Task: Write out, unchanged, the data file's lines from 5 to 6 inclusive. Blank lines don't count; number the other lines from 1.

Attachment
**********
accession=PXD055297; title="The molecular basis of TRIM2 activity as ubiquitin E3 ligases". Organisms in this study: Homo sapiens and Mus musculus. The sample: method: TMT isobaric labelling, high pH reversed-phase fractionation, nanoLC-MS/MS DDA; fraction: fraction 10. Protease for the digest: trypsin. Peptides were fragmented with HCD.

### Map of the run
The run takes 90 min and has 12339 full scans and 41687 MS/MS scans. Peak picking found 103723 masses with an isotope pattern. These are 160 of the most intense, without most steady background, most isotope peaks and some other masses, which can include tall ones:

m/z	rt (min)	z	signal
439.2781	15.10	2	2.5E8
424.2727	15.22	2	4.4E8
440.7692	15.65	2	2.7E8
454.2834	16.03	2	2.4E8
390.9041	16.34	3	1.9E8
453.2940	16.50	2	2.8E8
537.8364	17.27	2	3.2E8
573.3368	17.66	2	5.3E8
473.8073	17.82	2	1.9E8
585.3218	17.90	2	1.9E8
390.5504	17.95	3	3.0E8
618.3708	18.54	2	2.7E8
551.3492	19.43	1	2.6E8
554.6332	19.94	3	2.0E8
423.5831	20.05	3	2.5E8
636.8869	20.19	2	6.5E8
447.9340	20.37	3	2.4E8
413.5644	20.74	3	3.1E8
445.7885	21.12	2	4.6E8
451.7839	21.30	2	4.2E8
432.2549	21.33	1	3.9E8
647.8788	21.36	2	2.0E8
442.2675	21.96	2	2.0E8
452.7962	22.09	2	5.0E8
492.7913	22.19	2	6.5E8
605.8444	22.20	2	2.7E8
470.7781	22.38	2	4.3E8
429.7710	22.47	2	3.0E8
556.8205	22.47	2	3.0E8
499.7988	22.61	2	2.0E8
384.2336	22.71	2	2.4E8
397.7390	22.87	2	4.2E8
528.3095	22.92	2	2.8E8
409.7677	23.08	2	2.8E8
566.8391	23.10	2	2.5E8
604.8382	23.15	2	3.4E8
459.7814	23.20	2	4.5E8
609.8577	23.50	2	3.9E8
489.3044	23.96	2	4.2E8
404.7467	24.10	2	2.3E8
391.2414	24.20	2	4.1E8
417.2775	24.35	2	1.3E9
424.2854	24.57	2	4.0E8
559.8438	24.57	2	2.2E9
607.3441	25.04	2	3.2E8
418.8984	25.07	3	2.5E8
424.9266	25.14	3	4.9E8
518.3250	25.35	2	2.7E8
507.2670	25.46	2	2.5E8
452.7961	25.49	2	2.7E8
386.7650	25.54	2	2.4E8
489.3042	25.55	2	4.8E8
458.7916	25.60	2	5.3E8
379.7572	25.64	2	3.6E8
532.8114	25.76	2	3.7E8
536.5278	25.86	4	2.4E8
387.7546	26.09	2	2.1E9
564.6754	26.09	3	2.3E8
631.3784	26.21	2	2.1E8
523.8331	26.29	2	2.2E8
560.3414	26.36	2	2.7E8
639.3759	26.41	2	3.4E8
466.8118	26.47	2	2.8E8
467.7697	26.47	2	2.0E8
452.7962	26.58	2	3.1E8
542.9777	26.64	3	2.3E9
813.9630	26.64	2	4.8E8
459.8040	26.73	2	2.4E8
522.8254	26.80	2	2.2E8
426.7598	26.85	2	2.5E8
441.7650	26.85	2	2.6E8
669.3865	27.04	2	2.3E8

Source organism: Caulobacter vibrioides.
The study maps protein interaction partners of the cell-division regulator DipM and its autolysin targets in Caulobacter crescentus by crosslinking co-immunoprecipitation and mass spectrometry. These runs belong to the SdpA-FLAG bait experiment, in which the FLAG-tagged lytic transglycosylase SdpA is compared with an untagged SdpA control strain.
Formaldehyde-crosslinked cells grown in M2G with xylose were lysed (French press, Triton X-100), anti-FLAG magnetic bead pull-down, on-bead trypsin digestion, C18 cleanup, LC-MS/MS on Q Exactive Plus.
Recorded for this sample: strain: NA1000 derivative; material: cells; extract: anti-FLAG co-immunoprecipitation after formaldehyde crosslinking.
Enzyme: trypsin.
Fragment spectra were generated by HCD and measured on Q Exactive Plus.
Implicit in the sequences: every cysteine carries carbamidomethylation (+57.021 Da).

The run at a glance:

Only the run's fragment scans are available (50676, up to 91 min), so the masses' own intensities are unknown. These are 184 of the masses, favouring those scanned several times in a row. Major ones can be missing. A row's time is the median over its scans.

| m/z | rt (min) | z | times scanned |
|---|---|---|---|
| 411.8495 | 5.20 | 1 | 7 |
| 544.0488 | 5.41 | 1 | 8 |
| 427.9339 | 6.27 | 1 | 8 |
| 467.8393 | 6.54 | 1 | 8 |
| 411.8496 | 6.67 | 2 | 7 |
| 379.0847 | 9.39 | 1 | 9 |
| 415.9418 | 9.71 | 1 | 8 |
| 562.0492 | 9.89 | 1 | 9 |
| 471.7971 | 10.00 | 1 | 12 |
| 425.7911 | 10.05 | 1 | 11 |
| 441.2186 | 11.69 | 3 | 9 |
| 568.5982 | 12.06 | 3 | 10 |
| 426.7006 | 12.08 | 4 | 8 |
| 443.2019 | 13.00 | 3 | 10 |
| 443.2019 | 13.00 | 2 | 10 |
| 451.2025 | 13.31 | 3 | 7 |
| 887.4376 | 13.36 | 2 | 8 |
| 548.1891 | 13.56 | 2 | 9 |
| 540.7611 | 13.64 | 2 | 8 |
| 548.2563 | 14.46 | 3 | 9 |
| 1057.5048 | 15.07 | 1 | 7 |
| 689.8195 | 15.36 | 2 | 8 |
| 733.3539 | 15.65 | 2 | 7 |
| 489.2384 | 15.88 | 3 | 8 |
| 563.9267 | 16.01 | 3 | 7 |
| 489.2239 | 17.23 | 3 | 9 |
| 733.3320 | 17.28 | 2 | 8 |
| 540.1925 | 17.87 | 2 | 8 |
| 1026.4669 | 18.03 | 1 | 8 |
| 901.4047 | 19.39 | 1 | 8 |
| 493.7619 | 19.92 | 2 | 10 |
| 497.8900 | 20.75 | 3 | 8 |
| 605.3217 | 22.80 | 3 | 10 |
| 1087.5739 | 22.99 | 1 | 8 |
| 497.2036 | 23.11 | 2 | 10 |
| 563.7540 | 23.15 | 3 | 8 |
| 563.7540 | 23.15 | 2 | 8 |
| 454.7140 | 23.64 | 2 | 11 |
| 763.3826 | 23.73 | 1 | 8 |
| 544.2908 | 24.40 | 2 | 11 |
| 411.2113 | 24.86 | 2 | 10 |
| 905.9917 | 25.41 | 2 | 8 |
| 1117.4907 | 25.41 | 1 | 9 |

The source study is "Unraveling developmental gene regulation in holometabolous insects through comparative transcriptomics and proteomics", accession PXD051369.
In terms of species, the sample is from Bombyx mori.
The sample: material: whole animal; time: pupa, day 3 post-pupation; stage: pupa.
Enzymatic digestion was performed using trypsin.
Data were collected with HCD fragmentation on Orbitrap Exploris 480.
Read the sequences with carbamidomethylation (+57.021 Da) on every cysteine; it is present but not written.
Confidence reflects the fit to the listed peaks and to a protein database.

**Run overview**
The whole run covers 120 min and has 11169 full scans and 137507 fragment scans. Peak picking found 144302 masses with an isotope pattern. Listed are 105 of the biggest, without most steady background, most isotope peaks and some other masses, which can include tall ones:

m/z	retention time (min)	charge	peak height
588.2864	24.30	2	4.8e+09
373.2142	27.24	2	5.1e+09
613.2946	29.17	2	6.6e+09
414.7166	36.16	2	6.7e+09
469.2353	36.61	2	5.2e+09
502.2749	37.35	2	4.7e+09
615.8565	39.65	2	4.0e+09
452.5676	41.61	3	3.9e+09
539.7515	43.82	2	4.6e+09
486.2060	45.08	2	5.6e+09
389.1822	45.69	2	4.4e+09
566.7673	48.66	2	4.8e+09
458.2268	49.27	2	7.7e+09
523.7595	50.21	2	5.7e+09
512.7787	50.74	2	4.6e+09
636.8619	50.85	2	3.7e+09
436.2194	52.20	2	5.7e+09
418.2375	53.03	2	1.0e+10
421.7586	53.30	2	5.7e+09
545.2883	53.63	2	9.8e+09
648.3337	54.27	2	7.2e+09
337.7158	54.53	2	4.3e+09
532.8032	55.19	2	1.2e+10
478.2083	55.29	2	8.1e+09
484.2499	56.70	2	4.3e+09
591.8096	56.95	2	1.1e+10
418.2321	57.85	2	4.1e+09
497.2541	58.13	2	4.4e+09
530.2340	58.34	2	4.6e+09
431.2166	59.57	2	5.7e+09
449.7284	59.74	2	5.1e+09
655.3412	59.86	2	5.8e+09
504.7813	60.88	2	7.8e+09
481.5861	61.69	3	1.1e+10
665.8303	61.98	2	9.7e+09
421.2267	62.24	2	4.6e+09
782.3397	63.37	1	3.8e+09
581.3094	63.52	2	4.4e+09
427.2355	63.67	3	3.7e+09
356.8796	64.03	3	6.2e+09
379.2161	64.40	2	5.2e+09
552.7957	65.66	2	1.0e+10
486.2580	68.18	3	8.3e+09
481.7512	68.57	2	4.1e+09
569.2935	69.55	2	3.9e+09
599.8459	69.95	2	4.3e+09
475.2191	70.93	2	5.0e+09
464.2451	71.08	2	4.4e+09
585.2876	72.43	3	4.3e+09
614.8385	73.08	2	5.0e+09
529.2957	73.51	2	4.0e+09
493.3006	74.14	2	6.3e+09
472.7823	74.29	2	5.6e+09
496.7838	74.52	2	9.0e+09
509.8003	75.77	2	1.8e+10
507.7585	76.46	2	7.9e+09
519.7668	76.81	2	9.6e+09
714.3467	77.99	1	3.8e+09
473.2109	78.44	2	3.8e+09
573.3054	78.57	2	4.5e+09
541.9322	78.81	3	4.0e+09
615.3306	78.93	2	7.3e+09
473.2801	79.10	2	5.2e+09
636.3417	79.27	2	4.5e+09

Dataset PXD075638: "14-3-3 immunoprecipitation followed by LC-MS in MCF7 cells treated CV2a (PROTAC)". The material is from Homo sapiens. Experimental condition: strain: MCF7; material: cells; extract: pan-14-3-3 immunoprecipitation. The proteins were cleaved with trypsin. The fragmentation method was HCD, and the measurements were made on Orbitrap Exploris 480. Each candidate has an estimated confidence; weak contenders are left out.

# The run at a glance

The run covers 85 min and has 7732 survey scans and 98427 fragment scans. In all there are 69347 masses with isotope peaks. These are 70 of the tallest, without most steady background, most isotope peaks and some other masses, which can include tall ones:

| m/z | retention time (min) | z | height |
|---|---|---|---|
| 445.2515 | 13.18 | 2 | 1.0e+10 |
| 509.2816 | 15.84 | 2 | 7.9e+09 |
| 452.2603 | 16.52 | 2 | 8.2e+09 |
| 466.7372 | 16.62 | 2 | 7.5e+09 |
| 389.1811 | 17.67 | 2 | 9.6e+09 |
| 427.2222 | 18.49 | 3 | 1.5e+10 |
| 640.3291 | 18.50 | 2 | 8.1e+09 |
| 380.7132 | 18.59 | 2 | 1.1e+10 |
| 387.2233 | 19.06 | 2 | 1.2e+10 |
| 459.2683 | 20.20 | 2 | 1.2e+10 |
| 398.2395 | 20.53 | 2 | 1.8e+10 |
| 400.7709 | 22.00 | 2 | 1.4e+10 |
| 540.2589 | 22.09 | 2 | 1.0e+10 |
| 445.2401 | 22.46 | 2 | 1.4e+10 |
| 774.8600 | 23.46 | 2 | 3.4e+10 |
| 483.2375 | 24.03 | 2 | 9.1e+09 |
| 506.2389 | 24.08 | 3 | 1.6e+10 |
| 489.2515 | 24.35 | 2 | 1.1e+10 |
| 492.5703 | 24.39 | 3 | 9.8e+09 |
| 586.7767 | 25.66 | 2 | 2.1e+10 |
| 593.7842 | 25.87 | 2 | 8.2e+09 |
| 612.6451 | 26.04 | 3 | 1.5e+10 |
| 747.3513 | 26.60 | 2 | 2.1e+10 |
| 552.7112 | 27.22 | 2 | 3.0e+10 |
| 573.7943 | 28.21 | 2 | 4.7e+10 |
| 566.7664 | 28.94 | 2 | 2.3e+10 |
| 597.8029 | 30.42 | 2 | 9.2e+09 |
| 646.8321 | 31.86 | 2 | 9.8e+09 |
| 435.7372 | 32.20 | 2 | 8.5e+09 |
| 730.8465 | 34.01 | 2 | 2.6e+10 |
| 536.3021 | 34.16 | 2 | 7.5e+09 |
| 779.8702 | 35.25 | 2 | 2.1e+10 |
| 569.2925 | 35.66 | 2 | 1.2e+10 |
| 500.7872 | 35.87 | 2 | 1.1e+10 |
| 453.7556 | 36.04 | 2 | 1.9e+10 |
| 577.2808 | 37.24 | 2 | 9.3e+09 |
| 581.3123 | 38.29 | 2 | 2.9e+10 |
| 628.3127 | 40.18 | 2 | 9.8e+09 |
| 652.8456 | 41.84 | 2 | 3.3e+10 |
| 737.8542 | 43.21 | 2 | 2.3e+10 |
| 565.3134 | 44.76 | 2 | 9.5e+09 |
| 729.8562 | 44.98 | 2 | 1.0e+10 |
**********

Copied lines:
439.2781	15.10	2	2.5E8
424.2727	15.22	2	4.4E8